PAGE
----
Other teams that registered attendance gains the season were all in the National League: the Braves (+47,231), the Reds (+133,753), the Cardinals (+168,155), the Pirates (+151,489), and the Diamondbacks (+72,185).
The biggest surprise among the attendance losers is the Angels. Sure, more than three million fans bought tickets to watch the Angels play at home this season, but overall, the team saw an attendance drop of 104,221. After a winter buying spree that included a 10-year, $240 million deal for Albert Pujols — and a five-year, $77.5 million contract for C.J. Wilson — the Angels must have expected more fans at its ballpark in 2012. After the Angels failed to make the postseason, it’ll be interesting to see if fans return next year, particularly with an ascendant Dodgers organization.
The biggest attendance loser, by the numbers, was the Astros. Houston’s tickets sales dropped by 459,283, when compare to 2011. While a drop-off was to be expected given the Astros’ second consecutive season with more than 100 losses, a 22% decrease is startling. Just five years ago, the team’s attendance topped three million. This year, it was only 1,607,733.
The second-biggest drop-off belongs to the Indians, which battled fan apathy (in the form of game attendance) all season, even when the team played well in the first half. Closer Chris Perez famously took to Twitter to implore fans to show more support at Progressive Field, but to no avail. Cleveland’s attendance figures dropped from 1,840,835 to 1,603,596 — a 13% decrease. The Twins were next, with a 12% decline, from 3,168107 to 2,776,354. Like the Astros, the Twins just suffered two consecutive dismal seasons. The difference, of course, is Target Field, which opened in 2010, and is therefore is likely to provide an attendance boost to the Twins even during a downturn in the team’s play.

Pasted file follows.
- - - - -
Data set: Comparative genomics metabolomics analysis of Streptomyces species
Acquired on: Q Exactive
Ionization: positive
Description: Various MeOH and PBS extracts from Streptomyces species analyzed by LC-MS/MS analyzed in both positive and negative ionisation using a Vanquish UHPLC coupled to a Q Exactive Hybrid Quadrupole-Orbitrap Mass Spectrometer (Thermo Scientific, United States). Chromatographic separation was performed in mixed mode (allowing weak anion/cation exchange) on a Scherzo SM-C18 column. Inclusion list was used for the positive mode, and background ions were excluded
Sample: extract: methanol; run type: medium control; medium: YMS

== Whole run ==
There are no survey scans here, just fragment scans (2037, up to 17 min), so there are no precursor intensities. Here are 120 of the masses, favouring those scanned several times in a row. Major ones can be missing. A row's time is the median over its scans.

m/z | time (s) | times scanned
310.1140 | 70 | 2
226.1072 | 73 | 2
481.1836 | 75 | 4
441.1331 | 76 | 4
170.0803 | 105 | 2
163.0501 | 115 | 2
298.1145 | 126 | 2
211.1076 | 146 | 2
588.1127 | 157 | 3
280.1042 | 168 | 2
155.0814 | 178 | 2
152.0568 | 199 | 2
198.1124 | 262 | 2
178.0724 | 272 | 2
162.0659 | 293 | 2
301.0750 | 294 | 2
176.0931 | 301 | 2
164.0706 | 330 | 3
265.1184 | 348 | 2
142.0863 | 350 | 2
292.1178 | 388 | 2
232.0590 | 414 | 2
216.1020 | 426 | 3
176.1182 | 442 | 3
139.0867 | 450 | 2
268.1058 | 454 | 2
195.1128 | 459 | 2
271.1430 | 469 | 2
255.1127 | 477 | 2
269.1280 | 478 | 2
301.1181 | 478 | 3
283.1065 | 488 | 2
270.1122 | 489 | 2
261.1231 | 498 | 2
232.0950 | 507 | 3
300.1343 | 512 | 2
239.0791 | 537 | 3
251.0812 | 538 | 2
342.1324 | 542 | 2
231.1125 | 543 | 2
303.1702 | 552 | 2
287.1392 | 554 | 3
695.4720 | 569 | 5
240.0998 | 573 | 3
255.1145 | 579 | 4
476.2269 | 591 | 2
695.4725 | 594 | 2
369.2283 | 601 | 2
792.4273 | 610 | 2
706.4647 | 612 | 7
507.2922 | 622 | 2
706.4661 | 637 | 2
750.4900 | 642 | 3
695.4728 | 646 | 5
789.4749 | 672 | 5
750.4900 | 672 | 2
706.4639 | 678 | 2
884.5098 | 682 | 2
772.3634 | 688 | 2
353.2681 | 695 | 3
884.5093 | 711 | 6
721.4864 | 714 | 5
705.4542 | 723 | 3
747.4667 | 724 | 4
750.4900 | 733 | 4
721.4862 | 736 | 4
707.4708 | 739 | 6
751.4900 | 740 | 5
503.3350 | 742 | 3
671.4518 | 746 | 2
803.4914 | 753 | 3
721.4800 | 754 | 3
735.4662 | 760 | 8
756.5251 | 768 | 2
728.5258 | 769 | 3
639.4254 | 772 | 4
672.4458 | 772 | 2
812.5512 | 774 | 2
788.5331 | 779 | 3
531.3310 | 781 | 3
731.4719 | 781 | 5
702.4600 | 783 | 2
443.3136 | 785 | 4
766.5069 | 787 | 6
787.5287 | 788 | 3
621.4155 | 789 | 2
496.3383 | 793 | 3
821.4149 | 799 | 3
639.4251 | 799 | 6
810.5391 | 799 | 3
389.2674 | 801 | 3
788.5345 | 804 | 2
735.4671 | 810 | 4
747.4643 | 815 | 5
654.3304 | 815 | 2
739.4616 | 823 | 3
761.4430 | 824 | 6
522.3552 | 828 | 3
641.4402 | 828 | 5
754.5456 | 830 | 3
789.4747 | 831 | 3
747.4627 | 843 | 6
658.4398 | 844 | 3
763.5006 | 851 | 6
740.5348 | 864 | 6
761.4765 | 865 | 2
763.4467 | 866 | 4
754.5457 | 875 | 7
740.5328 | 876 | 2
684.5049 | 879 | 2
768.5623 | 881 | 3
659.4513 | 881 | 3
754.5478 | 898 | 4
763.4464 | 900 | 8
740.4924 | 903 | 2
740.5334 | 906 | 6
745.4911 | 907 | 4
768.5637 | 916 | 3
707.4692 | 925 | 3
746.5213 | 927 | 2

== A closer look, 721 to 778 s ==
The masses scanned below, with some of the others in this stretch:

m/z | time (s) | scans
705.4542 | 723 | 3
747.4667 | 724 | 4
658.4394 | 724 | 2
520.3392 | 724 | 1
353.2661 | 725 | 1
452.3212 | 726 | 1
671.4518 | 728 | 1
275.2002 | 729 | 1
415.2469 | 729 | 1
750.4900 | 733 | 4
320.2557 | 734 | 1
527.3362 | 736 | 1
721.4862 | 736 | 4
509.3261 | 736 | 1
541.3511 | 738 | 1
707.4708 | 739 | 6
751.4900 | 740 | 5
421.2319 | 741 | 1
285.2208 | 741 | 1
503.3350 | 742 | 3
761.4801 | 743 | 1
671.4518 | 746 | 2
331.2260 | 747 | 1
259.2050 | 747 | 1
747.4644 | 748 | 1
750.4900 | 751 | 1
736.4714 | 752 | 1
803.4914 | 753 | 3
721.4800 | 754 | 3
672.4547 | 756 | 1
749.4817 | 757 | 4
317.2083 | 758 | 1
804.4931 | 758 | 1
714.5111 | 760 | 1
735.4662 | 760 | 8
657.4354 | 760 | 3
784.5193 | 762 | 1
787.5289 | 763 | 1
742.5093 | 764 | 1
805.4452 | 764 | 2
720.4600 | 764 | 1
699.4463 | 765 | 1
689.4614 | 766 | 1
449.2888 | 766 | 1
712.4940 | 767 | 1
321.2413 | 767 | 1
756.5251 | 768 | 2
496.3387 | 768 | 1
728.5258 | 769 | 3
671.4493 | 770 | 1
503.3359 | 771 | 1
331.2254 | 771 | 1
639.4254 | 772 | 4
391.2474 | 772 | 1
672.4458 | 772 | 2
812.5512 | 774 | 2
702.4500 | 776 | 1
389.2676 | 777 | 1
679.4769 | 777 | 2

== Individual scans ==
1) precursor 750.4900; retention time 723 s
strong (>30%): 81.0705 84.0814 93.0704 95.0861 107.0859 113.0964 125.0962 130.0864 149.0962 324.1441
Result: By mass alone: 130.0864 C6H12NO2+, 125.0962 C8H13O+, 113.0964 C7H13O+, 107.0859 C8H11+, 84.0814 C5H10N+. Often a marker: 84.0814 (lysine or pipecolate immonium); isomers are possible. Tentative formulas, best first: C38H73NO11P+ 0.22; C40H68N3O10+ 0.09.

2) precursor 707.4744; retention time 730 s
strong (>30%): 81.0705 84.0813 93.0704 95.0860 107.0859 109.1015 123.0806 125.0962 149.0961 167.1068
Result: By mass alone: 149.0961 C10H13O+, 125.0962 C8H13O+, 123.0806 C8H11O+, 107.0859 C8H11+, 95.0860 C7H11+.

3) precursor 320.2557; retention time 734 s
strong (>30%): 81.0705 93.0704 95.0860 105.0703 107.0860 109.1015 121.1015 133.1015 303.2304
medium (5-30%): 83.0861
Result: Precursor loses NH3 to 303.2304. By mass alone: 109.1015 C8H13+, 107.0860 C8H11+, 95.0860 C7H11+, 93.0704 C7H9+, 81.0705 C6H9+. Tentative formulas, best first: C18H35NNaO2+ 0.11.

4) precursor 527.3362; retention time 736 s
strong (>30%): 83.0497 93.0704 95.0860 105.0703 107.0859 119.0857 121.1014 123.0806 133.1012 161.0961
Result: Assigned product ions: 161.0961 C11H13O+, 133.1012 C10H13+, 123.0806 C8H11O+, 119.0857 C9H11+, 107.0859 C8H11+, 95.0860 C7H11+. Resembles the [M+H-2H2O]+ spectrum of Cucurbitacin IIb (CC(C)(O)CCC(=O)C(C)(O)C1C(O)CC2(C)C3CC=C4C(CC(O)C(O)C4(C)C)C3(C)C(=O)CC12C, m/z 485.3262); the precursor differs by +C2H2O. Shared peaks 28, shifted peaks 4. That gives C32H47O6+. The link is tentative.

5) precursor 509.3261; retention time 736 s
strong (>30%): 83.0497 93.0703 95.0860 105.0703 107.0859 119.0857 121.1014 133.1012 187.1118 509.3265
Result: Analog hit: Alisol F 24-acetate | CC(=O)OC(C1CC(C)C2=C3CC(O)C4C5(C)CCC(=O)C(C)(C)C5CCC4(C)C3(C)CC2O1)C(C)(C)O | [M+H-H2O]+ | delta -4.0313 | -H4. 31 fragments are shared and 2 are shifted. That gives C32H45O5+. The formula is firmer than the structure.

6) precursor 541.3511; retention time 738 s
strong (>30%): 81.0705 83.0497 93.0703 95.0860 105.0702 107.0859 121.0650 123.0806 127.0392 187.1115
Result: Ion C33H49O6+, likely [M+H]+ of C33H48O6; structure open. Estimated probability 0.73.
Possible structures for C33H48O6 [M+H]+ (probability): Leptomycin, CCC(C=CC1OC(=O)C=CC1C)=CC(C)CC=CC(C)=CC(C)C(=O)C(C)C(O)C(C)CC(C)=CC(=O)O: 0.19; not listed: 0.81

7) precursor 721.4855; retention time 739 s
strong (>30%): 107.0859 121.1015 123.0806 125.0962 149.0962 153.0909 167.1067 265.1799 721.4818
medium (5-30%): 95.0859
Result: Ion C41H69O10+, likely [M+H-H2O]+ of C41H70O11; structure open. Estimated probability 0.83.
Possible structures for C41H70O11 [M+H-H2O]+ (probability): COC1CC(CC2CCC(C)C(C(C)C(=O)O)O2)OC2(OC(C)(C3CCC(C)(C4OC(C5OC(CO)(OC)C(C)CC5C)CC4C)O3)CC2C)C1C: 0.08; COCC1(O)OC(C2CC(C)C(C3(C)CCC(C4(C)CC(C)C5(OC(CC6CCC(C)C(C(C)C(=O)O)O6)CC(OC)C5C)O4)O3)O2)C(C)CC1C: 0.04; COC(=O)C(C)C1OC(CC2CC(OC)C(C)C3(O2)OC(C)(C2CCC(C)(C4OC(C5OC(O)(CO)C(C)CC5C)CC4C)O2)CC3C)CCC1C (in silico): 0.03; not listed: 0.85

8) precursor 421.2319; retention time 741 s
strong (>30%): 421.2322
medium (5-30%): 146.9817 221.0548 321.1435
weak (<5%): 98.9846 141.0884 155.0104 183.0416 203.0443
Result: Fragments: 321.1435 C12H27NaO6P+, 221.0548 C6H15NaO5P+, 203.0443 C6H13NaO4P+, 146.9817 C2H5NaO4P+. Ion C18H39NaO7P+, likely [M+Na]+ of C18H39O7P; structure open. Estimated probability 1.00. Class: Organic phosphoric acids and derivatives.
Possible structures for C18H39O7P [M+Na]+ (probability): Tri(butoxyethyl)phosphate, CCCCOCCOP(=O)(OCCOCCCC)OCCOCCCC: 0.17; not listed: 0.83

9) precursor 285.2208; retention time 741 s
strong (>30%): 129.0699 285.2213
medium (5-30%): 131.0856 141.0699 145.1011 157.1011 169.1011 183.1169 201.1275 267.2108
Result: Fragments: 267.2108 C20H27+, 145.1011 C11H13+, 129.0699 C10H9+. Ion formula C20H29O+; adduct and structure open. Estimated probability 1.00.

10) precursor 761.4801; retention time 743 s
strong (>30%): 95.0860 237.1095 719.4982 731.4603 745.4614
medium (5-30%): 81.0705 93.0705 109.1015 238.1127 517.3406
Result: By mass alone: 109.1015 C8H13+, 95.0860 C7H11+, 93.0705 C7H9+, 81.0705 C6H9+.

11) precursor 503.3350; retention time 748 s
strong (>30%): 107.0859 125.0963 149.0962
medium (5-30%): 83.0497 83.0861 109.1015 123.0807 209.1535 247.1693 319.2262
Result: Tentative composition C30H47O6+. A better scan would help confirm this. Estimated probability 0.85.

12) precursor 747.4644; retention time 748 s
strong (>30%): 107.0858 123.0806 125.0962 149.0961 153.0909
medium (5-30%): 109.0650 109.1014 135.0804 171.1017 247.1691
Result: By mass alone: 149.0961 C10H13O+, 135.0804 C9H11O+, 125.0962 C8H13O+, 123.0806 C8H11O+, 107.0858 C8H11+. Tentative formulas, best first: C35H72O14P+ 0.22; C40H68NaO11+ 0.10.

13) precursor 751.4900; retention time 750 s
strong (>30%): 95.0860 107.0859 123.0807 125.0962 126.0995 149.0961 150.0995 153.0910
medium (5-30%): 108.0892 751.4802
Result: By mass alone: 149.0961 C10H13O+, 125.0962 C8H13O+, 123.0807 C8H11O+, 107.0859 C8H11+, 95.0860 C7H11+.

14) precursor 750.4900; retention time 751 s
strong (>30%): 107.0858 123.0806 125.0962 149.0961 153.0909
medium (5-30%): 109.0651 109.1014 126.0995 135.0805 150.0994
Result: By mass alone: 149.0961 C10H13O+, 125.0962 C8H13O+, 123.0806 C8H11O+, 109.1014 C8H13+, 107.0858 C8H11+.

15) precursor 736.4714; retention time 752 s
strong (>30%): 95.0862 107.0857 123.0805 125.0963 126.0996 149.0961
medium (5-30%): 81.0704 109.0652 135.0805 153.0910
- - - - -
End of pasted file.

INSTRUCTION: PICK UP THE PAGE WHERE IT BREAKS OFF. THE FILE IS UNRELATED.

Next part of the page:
The only other team with an attendance drop at or above 10% was the Rockies. Colorado had a miserable season, punctuated by the four-man-75-pitch-limit rotation that failed to right the ship. The Rockies’ attendance fell from 2,909,777 in 2011 to 2,630,458 this season. The Mariners attendance fell by 9% (-174,401); the Brewers by 8% (-239,988).
The remaining teams saw ticket sales drop by 5% or less: the Yankees (-111,274), Red Sox (-10,998), White Sox (-35,162), Phillies (-115,000), Cubs (-135,210), Giants (-9,932) and Padres (-19,297).
MLB’s press release touts the total attendance as the highest since 2008. And by raw numbers, that’s true. But like many things in baseball, the goods are not equitably distributed among the 30 teams. Nine teams broke the thre million mark this season: Yankees, Red Sox, Tigers, Rangers, Angels, Phillies, Cardinals, Giants and Dodgers. In 2008, 10 teams topped the three million figure, with the Yankees and Mets at more than four million that season — the last in their old ballparks.
With no new ballparks set to open in 2013, there will be no artificial boost from fans flocking to see the shiny new thing. It will be interesting, then, to see if MLB can sustain even this year’s attendance level.